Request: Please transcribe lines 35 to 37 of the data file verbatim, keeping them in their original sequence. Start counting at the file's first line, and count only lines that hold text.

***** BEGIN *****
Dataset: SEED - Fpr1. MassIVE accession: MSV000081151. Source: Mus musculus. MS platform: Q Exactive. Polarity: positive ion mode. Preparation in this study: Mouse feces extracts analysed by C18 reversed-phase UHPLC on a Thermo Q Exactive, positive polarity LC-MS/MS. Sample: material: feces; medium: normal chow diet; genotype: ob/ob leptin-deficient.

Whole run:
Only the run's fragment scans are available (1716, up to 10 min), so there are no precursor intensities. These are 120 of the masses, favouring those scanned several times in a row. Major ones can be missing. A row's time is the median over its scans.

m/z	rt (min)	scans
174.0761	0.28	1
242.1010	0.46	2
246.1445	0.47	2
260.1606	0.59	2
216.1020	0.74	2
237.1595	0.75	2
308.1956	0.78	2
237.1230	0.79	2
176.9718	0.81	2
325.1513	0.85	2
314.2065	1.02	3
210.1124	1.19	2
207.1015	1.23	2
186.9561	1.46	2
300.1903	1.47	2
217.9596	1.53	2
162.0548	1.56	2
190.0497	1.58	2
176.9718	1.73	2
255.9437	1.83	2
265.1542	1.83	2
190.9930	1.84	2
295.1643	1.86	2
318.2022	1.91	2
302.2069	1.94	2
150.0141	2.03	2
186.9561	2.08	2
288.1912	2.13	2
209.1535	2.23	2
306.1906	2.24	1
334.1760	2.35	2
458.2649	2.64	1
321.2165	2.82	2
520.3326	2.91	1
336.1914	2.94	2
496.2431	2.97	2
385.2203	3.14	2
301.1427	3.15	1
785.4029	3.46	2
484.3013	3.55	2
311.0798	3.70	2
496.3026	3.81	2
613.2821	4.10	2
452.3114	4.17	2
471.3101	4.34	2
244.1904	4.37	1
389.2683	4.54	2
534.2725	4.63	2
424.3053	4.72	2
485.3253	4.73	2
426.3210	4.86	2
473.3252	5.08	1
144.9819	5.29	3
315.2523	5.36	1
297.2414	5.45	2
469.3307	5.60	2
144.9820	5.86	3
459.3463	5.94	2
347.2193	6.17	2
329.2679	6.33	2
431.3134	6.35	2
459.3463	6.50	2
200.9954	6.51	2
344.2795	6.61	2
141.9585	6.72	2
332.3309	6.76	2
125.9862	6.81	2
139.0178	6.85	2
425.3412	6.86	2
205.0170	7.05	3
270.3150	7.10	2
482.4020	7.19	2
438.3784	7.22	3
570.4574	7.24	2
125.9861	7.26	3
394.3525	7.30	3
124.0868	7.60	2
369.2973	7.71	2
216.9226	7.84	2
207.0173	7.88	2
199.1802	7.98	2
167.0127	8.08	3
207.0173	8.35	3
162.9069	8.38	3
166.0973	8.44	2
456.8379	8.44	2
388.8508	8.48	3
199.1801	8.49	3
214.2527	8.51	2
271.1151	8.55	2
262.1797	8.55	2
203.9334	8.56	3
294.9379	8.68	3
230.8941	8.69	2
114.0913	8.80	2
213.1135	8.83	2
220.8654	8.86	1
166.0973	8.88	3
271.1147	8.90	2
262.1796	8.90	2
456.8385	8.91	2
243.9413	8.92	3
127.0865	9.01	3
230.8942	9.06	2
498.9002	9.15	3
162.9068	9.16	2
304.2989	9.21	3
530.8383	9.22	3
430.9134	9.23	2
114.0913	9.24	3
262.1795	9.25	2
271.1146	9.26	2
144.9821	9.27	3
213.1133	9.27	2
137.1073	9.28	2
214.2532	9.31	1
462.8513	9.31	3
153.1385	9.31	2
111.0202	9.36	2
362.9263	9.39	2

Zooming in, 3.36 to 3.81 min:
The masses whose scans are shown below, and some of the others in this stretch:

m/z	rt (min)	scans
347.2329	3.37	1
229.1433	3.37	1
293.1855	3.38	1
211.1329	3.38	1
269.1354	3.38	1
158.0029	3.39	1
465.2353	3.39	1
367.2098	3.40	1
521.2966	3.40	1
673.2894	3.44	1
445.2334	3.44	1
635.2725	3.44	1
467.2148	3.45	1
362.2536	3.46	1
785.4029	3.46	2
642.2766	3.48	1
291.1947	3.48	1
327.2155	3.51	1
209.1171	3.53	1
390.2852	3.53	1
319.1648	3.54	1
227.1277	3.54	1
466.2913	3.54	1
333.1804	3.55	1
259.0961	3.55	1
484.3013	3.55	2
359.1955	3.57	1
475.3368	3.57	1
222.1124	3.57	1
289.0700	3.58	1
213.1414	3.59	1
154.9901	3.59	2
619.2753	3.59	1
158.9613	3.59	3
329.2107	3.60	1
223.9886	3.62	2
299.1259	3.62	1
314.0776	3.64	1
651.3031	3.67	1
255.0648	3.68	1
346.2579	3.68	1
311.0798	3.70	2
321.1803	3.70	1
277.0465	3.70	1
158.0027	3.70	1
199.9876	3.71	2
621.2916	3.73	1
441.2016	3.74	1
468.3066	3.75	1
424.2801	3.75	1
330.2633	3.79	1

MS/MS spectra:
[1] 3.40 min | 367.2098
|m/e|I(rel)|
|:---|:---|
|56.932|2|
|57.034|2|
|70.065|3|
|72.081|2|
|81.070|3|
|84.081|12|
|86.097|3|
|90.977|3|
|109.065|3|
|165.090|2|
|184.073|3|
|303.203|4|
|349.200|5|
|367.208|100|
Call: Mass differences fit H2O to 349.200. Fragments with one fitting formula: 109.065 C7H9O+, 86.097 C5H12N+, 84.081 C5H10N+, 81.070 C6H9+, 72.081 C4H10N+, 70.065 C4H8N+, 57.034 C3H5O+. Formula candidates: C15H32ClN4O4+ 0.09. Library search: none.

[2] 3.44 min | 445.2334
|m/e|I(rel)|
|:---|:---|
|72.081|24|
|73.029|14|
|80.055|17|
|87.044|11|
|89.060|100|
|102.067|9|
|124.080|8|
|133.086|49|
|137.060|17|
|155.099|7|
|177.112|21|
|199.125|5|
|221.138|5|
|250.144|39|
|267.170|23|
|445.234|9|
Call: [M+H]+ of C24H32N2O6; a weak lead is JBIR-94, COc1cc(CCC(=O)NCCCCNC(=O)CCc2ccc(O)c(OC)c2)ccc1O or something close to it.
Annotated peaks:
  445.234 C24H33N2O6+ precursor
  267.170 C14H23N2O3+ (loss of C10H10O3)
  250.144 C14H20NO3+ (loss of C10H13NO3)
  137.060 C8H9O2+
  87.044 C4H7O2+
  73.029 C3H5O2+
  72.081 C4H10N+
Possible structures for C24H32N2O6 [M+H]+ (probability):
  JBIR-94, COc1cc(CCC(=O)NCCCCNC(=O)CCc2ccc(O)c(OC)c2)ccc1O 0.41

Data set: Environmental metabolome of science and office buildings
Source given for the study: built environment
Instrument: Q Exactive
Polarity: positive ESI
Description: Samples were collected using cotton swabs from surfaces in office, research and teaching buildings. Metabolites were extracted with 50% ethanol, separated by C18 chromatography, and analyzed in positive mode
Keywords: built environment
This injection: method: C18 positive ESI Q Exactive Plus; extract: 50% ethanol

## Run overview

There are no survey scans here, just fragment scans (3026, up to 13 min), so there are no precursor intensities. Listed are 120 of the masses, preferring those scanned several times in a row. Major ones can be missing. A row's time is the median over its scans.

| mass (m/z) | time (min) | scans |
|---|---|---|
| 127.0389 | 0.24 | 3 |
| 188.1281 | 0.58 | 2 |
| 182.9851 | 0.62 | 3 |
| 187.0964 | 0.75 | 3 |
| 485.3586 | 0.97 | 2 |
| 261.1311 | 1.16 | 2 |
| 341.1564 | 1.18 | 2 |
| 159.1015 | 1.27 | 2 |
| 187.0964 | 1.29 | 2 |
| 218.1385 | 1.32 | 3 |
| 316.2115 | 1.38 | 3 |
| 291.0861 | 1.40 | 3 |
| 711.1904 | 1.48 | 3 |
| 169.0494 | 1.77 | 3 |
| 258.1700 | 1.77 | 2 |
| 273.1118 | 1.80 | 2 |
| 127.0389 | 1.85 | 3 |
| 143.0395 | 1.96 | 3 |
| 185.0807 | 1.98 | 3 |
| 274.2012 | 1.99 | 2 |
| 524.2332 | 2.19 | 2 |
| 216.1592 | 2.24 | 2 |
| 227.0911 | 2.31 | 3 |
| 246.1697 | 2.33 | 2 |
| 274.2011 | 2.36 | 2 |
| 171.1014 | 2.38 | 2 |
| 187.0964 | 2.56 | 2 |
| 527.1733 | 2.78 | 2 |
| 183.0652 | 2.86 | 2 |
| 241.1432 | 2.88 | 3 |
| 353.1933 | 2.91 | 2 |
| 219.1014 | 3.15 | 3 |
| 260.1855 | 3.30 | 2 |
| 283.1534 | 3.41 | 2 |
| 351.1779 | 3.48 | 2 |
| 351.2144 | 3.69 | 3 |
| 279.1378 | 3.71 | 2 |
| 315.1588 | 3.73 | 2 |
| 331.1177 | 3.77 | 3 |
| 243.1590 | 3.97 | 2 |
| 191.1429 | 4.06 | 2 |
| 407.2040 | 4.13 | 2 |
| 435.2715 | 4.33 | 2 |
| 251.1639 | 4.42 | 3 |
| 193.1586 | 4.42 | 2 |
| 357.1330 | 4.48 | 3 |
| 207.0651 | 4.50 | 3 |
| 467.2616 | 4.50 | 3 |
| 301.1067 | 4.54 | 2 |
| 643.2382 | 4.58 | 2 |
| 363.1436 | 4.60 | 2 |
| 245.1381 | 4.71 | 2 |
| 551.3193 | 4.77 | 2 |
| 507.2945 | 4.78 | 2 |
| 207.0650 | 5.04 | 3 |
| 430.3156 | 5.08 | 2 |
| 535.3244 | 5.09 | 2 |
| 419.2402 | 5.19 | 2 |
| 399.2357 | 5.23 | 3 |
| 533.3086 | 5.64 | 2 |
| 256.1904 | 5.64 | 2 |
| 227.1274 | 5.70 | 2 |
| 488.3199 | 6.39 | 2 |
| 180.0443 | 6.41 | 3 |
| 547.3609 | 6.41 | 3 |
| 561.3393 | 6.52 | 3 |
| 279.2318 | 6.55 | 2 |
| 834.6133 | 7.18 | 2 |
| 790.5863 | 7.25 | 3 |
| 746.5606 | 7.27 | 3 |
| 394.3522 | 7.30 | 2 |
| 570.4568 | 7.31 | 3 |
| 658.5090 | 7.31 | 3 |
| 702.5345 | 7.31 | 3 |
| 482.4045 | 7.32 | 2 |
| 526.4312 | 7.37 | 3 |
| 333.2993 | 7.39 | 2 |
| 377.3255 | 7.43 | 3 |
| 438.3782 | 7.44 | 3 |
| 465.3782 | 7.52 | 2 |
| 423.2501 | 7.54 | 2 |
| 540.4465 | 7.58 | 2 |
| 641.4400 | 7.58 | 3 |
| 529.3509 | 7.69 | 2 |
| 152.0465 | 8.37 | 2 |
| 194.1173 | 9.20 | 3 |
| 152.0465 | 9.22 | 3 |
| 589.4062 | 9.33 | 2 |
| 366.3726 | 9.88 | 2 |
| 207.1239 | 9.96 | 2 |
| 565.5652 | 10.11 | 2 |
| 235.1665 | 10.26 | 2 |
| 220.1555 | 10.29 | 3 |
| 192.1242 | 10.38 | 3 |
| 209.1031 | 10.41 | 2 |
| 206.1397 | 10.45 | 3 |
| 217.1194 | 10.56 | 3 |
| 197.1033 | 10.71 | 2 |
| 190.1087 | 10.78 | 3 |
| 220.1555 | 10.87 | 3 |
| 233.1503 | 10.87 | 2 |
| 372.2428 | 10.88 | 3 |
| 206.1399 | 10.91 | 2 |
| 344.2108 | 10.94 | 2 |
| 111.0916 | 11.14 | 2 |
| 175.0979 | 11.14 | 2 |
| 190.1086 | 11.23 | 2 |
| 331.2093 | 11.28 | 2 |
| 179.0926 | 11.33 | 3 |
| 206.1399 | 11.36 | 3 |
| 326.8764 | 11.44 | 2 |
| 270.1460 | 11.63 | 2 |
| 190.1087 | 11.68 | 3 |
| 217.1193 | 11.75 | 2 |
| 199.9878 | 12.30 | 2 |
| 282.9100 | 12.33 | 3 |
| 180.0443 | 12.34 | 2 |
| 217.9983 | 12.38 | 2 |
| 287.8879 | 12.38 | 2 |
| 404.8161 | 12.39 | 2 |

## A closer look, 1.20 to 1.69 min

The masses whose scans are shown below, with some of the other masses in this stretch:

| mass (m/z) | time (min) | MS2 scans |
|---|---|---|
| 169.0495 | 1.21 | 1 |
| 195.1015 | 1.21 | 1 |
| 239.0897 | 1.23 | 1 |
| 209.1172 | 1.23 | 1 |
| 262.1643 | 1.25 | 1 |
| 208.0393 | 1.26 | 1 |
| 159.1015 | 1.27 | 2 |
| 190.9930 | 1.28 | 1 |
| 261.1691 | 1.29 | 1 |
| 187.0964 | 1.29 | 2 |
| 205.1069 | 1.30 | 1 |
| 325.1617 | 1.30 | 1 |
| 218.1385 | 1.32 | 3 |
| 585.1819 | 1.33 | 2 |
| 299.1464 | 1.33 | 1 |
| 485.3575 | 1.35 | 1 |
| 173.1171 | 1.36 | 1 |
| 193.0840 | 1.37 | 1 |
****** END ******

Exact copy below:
334.1760	2.35	2
458.2649	2.64	1
321.2165	2.82	2